The simple answer is, yes…
… but it’s very rare.
The slightly longer answer is no. Not normally. Bar some form of brain damage or very extreme circumstances. And it depends on what you mean by “forget” and how much you’re forgetting.
The technical term for forgetting—or losing—your native language is
There are people who have completely lost a language.
But it’s rare.
Normally these people left their home country as children and never returned. Their language wasn’t fully developed, and often there’s a psychological element. For example, they were bullied and had a desperate desire to fit into their new country and language.
This won’t happen for most of us, though.
Let’s say you move to a foreign environment. You use your second language all the time and almost never use your native language. What generally what happens is that you find it harder to recall words quickly. You’ll feel like you should know the word… but can’t remember what it is (the “tip of the tongue” effect). Your language will get slow and awkward and take more effort than it should.
You might also end up inserting phrases and mannerisms from the language you use most… even if they’re unnatural. A great example of this that I’ve noticed in Japanese people who have lived in English speaking countries for a while: they start to say, “one of my” in Japanese. For example, “one of my friends” (watashi no tomodachi no hitori) which is very natural in English… but sounds odd in Japanese.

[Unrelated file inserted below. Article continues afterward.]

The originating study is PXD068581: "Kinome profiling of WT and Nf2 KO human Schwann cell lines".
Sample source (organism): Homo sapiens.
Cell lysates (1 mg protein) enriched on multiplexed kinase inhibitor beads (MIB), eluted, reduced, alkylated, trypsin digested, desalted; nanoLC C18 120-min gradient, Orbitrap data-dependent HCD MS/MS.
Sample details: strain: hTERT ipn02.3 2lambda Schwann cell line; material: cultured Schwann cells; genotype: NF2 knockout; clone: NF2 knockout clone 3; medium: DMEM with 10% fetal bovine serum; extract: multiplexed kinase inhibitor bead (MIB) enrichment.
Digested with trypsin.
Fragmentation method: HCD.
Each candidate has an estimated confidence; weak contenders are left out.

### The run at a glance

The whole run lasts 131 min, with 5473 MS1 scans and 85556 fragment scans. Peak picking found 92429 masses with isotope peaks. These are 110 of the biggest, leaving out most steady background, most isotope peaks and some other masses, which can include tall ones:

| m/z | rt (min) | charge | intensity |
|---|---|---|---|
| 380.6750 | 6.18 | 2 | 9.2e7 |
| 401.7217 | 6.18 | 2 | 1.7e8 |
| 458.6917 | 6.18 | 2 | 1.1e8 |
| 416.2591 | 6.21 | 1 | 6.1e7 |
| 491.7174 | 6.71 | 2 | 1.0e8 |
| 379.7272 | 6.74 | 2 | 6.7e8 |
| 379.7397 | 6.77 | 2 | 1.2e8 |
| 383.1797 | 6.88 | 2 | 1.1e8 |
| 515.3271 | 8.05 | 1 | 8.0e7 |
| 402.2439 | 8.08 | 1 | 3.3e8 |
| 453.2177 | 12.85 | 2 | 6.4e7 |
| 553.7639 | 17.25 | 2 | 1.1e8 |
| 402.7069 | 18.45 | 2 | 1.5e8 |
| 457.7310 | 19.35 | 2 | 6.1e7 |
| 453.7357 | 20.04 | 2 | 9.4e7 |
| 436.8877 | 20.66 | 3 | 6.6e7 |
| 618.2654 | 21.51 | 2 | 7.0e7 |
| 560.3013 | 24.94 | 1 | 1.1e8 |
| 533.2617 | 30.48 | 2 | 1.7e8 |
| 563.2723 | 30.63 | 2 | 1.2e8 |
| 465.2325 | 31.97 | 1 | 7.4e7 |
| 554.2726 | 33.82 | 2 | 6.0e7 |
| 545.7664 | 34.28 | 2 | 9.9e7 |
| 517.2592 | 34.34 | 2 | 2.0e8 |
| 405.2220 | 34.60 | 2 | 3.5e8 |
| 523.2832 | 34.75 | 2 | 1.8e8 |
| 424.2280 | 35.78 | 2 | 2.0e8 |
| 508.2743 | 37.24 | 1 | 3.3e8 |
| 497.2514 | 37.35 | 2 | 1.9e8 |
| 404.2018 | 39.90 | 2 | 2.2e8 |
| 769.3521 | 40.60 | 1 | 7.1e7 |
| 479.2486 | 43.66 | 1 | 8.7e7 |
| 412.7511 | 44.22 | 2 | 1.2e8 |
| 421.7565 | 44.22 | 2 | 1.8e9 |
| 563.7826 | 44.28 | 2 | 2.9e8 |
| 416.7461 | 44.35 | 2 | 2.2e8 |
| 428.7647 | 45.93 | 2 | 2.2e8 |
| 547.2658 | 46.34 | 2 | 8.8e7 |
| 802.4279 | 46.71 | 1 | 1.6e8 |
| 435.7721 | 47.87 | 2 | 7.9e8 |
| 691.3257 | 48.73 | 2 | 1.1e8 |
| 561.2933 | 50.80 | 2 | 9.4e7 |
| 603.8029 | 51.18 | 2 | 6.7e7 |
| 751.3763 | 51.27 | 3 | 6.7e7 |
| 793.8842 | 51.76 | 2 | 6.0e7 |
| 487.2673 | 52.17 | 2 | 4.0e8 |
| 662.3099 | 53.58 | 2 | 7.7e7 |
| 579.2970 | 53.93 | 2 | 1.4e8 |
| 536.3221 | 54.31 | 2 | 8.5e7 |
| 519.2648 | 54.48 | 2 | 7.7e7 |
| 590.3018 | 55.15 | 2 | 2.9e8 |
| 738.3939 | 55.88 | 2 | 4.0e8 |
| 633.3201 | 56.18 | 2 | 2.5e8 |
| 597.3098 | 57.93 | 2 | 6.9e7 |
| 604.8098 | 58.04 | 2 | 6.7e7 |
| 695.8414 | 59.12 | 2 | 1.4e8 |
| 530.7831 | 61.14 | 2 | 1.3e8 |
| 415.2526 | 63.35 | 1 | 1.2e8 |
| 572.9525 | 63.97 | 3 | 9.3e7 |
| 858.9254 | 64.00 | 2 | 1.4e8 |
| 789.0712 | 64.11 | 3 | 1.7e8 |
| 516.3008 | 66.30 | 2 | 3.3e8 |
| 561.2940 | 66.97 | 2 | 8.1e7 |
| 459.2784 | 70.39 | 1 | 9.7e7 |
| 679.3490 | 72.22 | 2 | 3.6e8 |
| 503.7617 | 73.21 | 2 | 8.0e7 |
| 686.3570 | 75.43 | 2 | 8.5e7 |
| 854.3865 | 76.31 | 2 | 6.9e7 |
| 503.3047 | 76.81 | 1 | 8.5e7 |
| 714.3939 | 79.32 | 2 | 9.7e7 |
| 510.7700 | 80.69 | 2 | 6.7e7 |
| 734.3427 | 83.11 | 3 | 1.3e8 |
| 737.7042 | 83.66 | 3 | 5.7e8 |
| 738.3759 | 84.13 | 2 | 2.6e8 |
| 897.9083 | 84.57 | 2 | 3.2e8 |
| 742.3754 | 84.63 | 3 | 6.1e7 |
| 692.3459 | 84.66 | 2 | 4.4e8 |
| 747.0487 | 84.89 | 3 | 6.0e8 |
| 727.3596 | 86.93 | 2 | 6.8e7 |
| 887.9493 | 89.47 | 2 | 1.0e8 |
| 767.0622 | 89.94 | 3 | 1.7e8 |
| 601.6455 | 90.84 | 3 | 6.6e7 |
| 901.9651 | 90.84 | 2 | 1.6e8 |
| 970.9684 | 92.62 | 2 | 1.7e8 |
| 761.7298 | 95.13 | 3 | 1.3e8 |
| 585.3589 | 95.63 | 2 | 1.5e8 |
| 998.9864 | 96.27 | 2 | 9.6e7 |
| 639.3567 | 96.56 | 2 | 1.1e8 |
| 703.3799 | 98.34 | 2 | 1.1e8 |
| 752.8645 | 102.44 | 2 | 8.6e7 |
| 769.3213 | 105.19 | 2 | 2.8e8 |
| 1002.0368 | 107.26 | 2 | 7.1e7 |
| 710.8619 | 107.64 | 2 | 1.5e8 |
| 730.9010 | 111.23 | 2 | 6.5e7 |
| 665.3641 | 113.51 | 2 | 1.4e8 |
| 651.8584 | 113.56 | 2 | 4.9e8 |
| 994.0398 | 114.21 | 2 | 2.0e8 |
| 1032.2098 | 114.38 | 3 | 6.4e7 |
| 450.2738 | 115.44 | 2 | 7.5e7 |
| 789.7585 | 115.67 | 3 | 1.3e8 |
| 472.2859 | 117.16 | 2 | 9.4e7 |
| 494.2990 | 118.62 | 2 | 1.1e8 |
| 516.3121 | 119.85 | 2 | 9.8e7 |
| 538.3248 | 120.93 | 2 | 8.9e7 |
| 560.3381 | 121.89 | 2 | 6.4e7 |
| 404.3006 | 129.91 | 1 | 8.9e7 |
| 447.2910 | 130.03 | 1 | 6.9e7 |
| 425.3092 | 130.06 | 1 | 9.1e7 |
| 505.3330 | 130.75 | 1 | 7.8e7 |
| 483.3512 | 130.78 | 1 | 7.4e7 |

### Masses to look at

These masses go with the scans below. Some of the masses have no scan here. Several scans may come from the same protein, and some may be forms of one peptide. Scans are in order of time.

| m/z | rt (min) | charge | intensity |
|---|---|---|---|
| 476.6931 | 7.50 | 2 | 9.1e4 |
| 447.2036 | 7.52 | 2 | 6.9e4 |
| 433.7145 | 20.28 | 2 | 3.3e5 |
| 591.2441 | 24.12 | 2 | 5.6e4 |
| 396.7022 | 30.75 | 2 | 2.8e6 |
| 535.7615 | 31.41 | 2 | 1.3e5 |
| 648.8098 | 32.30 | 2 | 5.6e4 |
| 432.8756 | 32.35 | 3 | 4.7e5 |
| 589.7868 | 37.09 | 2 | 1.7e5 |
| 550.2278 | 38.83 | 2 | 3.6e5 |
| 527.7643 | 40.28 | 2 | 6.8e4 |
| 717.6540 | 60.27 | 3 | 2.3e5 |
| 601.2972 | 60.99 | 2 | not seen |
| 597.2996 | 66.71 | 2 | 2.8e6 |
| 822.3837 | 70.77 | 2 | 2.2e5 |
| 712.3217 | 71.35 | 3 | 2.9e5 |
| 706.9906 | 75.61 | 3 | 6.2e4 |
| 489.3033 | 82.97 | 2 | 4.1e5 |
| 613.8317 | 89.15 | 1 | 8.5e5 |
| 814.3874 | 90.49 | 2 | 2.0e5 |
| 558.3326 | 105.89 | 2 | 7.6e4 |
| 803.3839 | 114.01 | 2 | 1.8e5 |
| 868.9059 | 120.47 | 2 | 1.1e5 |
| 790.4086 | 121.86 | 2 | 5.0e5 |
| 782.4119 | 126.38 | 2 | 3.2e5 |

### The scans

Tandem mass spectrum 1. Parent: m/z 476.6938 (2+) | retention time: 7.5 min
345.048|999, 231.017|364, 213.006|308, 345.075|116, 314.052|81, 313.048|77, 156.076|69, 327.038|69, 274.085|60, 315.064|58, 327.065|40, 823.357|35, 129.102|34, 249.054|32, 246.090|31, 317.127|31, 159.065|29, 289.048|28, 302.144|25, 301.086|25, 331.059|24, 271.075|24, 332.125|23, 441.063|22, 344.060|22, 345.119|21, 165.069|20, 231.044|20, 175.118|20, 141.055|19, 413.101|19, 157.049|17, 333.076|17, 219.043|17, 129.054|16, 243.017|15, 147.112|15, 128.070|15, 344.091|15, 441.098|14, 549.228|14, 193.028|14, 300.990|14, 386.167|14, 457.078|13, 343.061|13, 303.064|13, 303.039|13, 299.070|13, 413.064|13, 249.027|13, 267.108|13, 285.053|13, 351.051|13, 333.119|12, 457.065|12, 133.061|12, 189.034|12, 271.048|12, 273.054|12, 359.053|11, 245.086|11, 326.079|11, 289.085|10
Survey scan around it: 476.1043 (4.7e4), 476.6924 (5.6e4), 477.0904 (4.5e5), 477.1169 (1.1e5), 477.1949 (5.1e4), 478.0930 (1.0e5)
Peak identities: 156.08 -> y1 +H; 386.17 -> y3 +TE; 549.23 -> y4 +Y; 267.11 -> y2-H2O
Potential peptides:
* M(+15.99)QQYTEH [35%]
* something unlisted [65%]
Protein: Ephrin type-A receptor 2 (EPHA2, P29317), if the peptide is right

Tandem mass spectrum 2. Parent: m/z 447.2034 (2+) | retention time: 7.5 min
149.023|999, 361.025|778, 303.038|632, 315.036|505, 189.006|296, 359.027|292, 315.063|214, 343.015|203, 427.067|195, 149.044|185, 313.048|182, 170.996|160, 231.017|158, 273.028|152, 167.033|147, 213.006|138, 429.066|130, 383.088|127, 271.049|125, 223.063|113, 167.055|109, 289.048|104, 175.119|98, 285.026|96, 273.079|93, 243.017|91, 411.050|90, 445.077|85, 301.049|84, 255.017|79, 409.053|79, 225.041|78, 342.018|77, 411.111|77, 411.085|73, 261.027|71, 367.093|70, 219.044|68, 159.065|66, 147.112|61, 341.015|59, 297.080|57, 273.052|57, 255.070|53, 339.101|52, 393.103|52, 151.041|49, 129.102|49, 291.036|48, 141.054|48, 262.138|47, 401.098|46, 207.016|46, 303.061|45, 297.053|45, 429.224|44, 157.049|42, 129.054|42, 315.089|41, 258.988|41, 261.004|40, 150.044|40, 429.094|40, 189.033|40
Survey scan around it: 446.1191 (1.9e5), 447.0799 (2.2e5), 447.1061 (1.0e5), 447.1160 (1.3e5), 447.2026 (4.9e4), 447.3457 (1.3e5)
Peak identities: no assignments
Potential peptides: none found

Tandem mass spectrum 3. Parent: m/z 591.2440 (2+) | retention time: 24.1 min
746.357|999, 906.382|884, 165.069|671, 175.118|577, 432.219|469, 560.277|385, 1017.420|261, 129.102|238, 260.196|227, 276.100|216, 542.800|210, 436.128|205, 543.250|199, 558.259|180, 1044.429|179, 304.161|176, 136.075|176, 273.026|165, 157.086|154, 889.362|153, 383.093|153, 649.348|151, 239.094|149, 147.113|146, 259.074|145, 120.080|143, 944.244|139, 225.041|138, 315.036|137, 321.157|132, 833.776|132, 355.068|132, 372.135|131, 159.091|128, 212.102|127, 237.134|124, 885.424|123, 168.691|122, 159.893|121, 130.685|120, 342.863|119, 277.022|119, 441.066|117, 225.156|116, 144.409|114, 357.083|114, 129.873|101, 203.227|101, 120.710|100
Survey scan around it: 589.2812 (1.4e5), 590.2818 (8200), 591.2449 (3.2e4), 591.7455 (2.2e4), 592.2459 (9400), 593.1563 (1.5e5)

What you’ve got to understand though…
… this isn’t necessarily “losing” your language.
When you know more than one language, all your languages are constantly active in the brain. So to stop you using the wrong language the brain has a suppression mechanism that effectively puts a language to sleep when you’re not using it.
But when you start using it again, it’ll quickly “wake up”.
Incidentally, this is caused by the same process that makes thinking (and speaking) in English hard for you, the ESL Speaker ー something which I cover in detail in Think English, Speak English.
P.S. If you struggle with thinking in English (so you can speak English fluently and naturally) my book, “Think English, Speak English” will show you what to do ー here.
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